England's failure to beat a 10-man Brazil in the quarter-finals of the 2002 World Cup rates as a low point in Eriksson's reign and Southgate, who brings his Middlesbrough team to Eastlands tomorrow, subsequently claimed that at half-time in Japan, with England losing 2-1: "We wanted Winston Churchill and we got Iain Duncan Smith."
Eriksson said: "I don't know what he thinks and I'm really not interested in it. I will never be a Winston Churchill, I am who I am. I didn't do anything different during that half-time to what I normally do. What do you achieve by shouting? I can't scream, my voice isn't up to it, so I think if you want to tell your players something, you have to explain, tell them the reason, try to be constructive in what you say. When you play good football, no one argues; it's only when you lose a game people ask questions. But I won't change."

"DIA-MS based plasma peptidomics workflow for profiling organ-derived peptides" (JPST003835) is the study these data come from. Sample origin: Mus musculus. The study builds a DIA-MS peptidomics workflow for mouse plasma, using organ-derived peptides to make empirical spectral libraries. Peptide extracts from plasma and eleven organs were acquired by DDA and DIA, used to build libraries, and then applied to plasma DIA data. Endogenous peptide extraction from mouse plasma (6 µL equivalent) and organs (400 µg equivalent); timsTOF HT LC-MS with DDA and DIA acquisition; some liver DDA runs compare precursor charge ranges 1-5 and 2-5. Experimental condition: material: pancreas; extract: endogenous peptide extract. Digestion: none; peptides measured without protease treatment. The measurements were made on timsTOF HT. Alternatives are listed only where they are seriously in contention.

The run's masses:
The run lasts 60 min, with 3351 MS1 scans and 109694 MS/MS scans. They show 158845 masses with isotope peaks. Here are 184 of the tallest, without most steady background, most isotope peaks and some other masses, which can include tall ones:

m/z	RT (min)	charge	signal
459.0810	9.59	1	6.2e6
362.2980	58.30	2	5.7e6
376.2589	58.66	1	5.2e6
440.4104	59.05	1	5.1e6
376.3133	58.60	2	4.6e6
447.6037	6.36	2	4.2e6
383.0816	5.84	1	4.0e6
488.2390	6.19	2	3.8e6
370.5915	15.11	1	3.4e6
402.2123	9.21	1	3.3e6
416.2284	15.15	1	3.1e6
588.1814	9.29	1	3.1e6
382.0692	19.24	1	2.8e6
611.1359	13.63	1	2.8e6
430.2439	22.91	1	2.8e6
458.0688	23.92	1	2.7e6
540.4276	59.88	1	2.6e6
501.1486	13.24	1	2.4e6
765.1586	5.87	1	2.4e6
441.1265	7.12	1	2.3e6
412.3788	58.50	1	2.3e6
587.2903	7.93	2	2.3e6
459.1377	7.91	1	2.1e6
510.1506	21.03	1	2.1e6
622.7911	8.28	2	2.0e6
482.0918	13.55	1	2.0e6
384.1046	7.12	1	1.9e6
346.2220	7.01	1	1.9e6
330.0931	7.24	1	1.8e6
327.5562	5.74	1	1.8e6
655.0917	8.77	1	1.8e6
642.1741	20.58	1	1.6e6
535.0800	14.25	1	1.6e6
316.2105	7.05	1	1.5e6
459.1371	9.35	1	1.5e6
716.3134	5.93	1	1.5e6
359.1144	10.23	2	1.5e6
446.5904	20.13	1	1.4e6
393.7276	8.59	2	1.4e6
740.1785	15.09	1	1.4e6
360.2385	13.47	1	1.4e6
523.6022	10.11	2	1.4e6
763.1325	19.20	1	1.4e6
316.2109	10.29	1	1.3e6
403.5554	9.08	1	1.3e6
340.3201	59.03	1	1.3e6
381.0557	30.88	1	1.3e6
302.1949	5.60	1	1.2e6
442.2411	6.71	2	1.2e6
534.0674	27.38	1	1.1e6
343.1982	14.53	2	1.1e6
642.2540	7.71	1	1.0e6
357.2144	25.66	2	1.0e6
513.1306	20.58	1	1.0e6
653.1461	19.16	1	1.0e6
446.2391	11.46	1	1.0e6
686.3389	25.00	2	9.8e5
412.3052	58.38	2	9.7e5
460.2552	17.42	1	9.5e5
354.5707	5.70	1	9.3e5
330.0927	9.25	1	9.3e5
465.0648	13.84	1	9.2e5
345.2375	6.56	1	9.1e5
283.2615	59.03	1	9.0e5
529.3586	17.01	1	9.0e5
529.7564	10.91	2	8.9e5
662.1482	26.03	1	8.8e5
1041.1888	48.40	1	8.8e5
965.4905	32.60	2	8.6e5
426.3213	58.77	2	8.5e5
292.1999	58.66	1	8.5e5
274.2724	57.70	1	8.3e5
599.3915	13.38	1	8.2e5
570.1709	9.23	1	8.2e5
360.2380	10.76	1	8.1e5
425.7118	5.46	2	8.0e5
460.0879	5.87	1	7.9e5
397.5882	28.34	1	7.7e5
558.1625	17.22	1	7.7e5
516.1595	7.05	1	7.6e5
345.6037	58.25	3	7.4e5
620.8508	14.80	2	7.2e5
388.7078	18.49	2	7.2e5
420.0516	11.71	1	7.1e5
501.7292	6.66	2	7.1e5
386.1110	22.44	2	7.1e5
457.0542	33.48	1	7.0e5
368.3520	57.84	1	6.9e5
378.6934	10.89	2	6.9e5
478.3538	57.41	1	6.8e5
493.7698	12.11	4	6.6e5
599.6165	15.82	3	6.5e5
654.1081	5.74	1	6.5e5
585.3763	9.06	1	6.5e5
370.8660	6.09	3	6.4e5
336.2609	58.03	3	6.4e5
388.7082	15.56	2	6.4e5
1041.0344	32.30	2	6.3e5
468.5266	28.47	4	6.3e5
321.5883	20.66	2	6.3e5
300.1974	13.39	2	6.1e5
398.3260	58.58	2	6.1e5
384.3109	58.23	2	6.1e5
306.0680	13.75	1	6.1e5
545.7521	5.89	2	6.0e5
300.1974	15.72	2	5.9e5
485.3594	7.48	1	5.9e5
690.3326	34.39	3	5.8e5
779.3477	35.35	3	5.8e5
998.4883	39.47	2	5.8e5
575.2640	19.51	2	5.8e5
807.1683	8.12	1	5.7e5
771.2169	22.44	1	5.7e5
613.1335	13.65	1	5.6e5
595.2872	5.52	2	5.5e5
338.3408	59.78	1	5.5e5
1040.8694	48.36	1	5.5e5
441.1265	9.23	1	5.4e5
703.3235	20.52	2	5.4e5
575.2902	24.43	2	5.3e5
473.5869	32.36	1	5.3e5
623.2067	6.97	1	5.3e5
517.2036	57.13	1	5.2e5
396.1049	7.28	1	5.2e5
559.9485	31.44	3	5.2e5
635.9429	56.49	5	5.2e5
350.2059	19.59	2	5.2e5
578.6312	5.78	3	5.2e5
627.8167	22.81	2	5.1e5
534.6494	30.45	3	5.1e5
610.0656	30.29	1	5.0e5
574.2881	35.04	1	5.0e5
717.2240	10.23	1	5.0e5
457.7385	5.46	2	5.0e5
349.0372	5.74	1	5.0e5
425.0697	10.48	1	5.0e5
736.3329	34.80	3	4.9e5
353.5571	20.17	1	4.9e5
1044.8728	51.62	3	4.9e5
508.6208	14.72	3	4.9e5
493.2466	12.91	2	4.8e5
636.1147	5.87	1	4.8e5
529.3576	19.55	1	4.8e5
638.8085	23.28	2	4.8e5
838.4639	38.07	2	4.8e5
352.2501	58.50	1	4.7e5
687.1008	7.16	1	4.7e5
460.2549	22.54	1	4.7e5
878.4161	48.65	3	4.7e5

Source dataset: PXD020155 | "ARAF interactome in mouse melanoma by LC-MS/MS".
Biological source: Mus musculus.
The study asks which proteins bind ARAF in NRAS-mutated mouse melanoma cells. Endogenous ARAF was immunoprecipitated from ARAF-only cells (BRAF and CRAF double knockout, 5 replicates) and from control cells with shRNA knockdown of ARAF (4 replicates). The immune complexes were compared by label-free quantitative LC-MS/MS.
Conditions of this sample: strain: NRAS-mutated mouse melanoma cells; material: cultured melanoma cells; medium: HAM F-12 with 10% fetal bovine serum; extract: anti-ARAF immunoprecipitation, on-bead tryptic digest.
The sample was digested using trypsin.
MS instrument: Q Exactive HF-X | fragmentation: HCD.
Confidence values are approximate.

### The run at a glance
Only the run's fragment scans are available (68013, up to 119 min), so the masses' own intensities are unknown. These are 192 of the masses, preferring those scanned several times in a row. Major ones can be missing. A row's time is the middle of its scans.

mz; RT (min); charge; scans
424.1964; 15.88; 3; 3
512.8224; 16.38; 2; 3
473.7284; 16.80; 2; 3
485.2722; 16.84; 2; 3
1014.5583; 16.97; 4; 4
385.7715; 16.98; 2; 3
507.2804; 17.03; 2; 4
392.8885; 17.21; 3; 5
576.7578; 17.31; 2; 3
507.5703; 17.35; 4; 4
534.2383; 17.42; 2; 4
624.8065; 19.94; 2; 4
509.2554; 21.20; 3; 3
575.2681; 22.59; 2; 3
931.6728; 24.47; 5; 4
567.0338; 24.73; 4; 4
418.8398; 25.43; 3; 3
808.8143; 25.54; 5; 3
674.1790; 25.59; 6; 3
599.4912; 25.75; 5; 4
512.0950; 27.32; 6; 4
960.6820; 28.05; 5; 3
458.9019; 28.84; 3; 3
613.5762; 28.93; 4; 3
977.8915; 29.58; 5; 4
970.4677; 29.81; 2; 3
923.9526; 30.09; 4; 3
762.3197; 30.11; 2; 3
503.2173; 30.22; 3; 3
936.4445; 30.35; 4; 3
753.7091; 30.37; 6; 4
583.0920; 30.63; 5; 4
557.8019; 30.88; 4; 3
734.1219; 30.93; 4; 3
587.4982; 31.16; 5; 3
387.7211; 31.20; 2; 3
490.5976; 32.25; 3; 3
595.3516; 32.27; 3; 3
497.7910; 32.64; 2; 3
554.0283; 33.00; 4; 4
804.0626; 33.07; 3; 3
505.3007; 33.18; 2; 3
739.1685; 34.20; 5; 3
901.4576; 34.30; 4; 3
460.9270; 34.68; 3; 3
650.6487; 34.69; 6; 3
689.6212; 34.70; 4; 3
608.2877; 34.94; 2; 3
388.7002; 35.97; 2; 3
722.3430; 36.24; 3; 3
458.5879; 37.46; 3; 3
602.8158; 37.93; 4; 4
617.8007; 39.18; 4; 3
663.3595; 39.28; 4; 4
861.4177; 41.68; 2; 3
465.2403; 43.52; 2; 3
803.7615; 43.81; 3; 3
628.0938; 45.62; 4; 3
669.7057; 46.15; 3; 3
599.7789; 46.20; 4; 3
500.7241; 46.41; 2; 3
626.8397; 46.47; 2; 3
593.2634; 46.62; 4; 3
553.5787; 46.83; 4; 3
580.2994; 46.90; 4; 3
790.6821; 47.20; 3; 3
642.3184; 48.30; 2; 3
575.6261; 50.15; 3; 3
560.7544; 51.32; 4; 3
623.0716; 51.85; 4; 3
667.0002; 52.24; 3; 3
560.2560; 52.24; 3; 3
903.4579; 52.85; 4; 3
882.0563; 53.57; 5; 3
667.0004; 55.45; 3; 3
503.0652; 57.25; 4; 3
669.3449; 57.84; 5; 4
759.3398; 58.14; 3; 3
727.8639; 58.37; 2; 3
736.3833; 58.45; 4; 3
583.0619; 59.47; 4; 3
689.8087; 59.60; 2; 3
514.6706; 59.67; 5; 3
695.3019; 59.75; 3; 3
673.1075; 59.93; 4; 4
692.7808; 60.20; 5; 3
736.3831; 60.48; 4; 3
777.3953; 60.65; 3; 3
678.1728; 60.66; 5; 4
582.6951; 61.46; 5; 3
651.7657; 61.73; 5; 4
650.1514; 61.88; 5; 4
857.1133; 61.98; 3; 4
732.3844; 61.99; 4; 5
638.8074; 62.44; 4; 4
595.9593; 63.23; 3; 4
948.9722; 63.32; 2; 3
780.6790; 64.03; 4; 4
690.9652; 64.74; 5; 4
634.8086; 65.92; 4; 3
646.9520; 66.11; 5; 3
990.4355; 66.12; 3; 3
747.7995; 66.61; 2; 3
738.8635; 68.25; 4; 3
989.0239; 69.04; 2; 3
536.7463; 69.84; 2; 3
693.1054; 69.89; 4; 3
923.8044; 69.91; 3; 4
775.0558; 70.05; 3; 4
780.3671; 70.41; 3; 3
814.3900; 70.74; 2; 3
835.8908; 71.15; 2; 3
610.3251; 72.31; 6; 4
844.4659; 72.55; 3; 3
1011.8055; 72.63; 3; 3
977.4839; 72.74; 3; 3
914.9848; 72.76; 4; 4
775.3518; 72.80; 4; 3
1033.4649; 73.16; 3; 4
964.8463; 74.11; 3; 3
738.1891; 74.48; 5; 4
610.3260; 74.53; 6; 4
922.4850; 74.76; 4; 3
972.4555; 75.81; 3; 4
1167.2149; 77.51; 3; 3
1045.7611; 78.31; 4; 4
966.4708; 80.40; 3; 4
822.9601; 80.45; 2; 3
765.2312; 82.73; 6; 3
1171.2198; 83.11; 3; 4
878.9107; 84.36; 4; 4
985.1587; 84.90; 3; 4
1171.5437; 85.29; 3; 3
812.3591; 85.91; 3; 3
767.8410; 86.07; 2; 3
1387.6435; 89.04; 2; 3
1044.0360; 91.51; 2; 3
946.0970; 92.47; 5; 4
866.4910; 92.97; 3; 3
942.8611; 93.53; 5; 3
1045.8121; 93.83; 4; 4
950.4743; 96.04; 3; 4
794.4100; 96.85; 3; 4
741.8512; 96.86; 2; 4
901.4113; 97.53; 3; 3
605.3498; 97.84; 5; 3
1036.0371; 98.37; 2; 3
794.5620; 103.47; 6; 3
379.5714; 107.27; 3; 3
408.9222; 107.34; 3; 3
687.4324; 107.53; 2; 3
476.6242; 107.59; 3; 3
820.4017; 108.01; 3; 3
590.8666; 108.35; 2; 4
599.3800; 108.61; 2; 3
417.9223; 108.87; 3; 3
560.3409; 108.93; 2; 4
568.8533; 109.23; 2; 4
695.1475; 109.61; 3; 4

Despite the criticism, Eriksson predicts a bright future for Southgate as a manager.
"He was always very curious as a player and he always wanted to know what you were doing and why. He is a good manager and can get better and better."